2005-08-27 / Top News

Residents To Voice Opinions on Island’s Future Planning

By Karen Gould

Residents will be given an opportunity to take the microphone and voice their opinion Monday, August 29, on what they would like Mackinac to be like in the future. The public session begins at 6 p.m. at Community Hall. Each resident will be limited to two or three minutes, said Chairman Mike Hart, depending on the number of people attending. A sign-up sheet will determine the order of the speakers.

The purpose of the hearing is to hear opinions, and no comments or dialog between the speakers and other residents or committee members will be allowed.

“The only part we play is open ears,” said Chairman Mike Hart during a Master Plan Committee meeting on Tuesday, August 23.

Comments will be recorded for reference and a visual reference of ideas expressed will be kept on a board for all to see.

The committee continues to seek additional public comment on the Island’s future and is using three formats to capture residents’ opinions, including a printed survey, a public workshop August 4, and the public comment session Monday.

As of Tuesday, August 23, only 25 surveys had been received out of more than 200 that were made available to Islanders. Distributed by the Master Planning Committee, the survey asks residents to voice their opinions on such matters as the worst thing that could happen to land use and what is the best land use. To get more responses, the committee has extended the deadline and made more surveys available from Kelly Bean’s office at the Community Hall.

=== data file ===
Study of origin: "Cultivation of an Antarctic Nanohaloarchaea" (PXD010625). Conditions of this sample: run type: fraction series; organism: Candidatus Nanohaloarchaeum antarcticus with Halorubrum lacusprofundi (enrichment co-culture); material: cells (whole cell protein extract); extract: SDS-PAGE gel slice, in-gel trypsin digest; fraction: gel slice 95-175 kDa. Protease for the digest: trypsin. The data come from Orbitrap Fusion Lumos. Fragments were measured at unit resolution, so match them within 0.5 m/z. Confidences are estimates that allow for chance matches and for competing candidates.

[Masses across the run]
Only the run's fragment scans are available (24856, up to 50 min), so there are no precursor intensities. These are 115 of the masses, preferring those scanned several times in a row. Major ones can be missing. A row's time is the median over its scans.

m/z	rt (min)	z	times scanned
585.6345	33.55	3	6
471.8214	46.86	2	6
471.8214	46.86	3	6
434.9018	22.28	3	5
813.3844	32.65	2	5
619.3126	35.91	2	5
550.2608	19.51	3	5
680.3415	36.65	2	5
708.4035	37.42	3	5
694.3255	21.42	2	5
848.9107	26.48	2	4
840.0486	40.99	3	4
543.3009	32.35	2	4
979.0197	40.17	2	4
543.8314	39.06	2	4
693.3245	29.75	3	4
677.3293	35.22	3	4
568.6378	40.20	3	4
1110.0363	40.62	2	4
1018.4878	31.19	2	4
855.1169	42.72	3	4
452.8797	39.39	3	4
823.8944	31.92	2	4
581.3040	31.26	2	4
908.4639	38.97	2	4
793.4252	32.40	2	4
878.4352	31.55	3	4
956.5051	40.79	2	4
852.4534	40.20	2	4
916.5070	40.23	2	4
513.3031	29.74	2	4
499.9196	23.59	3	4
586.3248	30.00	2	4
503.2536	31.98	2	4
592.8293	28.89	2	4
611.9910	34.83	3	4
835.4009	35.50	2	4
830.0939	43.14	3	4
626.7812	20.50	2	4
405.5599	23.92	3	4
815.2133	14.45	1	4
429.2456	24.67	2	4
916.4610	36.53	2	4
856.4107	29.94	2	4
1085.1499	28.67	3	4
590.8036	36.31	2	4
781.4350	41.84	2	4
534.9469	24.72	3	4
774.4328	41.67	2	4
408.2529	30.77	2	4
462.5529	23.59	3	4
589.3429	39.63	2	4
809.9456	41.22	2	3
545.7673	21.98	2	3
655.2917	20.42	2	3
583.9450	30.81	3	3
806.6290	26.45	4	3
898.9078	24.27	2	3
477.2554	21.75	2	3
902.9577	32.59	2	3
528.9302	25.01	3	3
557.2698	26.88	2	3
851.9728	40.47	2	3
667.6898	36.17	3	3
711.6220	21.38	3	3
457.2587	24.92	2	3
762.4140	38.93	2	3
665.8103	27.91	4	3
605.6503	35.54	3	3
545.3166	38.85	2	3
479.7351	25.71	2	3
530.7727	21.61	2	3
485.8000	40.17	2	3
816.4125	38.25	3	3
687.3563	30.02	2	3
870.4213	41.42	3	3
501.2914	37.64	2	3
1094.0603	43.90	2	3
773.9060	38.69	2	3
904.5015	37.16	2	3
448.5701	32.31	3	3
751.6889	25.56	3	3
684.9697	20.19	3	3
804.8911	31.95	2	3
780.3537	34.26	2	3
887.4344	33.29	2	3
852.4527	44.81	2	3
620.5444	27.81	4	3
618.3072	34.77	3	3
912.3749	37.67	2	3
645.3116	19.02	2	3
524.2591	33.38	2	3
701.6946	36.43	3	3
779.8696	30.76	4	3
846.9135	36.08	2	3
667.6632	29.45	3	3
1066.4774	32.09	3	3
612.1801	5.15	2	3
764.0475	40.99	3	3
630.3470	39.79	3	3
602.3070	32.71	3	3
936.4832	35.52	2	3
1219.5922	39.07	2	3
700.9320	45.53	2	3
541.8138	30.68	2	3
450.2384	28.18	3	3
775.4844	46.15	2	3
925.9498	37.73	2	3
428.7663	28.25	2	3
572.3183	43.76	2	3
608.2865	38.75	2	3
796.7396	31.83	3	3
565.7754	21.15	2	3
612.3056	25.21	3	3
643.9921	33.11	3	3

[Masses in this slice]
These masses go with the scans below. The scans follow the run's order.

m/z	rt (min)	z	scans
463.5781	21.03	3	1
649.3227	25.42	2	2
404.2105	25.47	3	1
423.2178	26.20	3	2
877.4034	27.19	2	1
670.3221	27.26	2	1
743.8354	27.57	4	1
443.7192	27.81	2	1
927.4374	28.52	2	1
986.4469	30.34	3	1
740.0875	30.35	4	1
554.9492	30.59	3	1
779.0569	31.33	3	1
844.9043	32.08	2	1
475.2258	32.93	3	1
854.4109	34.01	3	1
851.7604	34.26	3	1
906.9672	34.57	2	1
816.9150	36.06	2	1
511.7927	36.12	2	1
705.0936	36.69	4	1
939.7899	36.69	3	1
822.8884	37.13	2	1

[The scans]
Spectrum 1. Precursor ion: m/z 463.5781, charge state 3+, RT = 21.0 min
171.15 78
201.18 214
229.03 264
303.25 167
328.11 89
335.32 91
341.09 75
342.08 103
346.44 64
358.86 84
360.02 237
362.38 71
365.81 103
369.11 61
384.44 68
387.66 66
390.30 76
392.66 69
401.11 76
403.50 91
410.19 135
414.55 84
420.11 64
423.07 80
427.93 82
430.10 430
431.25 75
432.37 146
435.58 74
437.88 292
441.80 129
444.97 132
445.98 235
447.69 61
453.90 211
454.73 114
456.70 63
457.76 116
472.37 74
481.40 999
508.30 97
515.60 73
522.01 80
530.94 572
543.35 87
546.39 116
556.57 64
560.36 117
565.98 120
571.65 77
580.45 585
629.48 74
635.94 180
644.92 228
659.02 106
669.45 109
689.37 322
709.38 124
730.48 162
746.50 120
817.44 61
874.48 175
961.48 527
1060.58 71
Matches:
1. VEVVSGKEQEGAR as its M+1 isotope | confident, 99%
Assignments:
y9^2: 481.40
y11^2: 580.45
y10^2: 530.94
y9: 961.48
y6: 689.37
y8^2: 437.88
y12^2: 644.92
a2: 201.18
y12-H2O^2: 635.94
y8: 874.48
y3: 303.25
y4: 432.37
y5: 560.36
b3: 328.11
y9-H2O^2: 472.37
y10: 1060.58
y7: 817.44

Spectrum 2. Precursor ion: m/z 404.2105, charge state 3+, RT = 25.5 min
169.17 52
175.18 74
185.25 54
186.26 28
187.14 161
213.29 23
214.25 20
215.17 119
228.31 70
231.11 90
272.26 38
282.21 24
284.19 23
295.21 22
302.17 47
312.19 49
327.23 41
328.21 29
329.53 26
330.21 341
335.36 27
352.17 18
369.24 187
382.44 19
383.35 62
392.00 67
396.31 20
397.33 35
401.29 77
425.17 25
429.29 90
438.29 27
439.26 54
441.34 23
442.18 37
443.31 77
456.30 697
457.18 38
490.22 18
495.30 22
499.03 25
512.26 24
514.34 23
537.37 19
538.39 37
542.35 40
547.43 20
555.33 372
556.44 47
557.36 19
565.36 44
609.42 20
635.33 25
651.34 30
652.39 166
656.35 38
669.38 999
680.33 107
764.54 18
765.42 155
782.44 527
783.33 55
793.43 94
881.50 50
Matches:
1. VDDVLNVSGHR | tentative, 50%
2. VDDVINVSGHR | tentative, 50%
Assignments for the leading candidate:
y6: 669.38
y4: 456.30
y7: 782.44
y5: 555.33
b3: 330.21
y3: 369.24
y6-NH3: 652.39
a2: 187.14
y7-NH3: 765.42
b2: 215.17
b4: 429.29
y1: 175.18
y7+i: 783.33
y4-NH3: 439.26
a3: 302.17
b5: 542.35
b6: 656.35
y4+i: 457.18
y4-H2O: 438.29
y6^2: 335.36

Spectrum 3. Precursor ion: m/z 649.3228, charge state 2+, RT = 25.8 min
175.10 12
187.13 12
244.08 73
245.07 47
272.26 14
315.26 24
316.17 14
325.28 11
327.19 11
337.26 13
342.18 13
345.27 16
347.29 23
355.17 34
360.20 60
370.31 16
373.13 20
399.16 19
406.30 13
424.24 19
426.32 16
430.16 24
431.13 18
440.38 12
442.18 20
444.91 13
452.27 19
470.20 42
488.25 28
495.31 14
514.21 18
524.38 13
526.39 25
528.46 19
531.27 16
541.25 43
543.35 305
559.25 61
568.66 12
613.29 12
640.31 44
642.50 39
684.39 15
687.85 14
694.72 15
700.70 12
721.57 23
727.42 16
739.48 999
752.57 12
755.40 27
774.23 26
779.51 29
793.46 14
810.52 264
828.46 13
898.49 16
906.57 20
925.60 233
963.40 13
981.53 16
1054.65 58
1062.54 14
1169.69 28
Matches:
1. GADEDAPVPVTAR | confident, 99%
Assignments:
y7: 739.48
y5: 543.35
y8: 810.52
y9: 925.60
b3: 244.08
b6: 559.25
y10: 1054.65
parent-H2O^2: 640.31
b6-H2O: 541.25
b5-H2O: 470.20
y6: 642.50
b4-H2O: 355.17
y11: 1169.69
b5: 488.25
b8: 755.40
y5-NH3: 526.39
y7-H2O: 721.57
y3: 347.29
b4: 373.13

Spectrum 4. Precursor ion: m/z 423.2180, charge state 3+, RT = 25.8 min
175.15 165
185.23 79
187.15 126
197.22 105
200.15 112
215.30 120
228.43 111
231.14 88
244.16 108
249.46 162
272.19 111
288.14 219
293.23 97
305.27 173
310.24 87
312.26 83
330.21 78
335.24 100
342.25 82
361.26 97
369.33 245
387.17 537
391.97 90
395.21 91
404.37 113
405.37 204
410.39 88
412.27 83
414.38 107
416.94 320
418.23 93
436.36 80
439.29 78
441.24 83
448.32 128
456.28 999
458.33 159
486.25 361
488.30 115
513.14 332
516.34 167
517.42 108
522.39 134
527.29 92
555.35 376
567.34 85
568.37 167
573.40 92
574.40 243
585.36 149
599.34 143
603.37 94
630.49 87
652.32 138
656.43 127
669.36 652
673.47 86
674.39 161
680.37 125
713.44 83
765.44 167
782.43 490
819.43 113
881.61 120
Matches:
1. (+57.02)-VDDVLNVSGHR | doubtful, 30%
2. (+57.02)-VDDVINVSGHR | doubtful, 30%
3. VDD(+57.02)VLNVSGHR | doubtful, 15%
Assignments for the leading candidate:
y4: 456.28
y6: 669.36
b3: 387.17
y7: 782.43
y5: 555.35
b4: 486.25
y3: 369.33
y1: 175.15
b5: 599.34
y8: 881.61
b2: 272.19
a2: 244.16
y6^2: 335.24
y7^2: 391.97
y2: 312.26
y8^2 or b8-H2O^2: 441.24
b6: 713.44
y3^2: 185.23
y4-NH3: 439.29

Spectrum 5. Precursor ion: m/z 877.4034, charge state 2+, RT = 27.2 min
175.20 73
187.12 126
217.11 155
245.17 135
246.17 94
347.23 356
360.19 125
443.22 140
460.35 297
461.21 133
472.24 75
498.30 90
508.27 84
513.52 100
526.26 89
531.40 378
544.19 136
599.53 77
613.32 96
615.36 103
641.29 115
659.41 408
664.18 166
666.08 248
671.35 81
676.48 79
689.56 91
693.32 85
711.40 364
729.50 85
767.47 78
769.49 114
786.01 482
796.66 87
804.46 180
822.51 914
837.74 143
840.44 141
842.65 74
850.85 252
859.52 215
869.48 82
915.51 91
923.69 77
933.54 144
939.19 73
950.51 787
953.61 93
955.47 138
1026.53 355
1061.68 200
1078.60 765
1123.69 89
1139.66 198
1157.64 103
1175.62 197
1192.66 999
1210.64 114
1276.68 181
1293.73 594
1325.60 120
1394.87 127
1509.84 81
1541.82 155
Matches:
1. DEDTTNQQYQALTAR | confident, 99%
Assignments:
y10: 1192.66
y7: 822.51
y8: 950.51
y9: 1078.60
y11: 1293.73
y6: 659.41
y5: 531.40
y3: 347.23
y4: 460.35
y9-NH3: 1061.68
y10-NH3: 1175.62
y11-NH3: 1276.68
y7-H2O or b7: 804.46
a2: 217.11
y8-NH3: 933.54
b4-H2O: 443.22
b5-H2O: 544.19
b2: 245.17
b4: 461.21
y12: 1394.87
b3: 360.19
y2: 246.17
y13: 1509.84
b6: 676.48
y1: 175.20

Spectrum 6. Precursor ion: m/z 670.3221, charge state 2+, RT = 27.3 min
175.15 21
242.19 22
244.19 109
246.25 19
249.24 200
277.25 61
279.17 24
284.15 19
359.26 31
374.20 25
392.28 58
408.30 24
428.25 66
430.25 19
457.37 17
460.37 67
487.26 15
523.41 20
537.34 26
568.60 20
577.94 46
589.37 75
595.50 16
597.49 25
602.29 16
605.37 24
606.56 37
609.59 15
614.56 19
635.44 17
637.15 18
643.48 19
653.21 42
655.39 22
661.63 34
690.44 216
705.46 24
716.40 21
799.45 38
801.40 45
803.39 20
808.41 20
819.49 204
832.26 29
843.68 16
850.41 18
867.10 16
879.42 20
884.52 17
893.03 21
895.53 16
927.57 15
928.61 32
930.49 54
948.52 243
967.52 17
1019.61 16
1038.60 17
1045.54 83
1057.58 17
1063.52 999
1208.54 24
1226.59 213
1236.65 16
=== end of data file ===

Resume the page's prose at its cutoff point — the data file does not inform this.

So far, of the responses received, comments regarding what was the worst thing for land use development seem similar. “No more condos. It’s on virtually every one,” noted Lorna Straus, a committee member.

Armed with citizen input, the planners will explore ways to protect existing assets on the Island and develop areas that residents would like to see. The committee is also looking at other areas of the country, like Martha’s Vineyard, Nantucket, and Catalina Island.

“We had a house guest who summers on Martha’s Vineyard and was here for a week and he told us that 1.5 percent of the sale of every property goes into a fund to buy land to turn it into open areas,” said Mrs. Straus. She said he did not know if the fee was paid by the buyer or seller, and Mayor Margaret Doud has asked for additional information.

The committee also discussed giving tax breaks to residents meeting varying land uses, such as adding a barn or preserving a building, but members thought managing such a program and working through the legalities might be difficult.

“We ought to considering including in the Master Plan language that opens the door to flexible tasks, for year-around residents, for preservation, for open space, whatever,” said Chairman Mike Hart. “We cannot mandate how it is going to be done. All we can do is set the framework in which anything can be done.”

Survey comments on what the best thing that could happen to Island land ranged from no more development to preservation of old buildings, the availability of a common barn, more affordable housing for year-around residents, and a downtown waterfront boardwalk.

Committee members agreed they should continue to meet after the process continues. Kay Hoppenrath suggested the committee continue to work through the winter months and continue to look for answers to Island questions.

Mary Dufina agreed the last time the Master Plan concluded there were additional items that needed to be worked on.

The committee’s next meeting is Wednesday, September 7 at 5 p.m. at City Hall.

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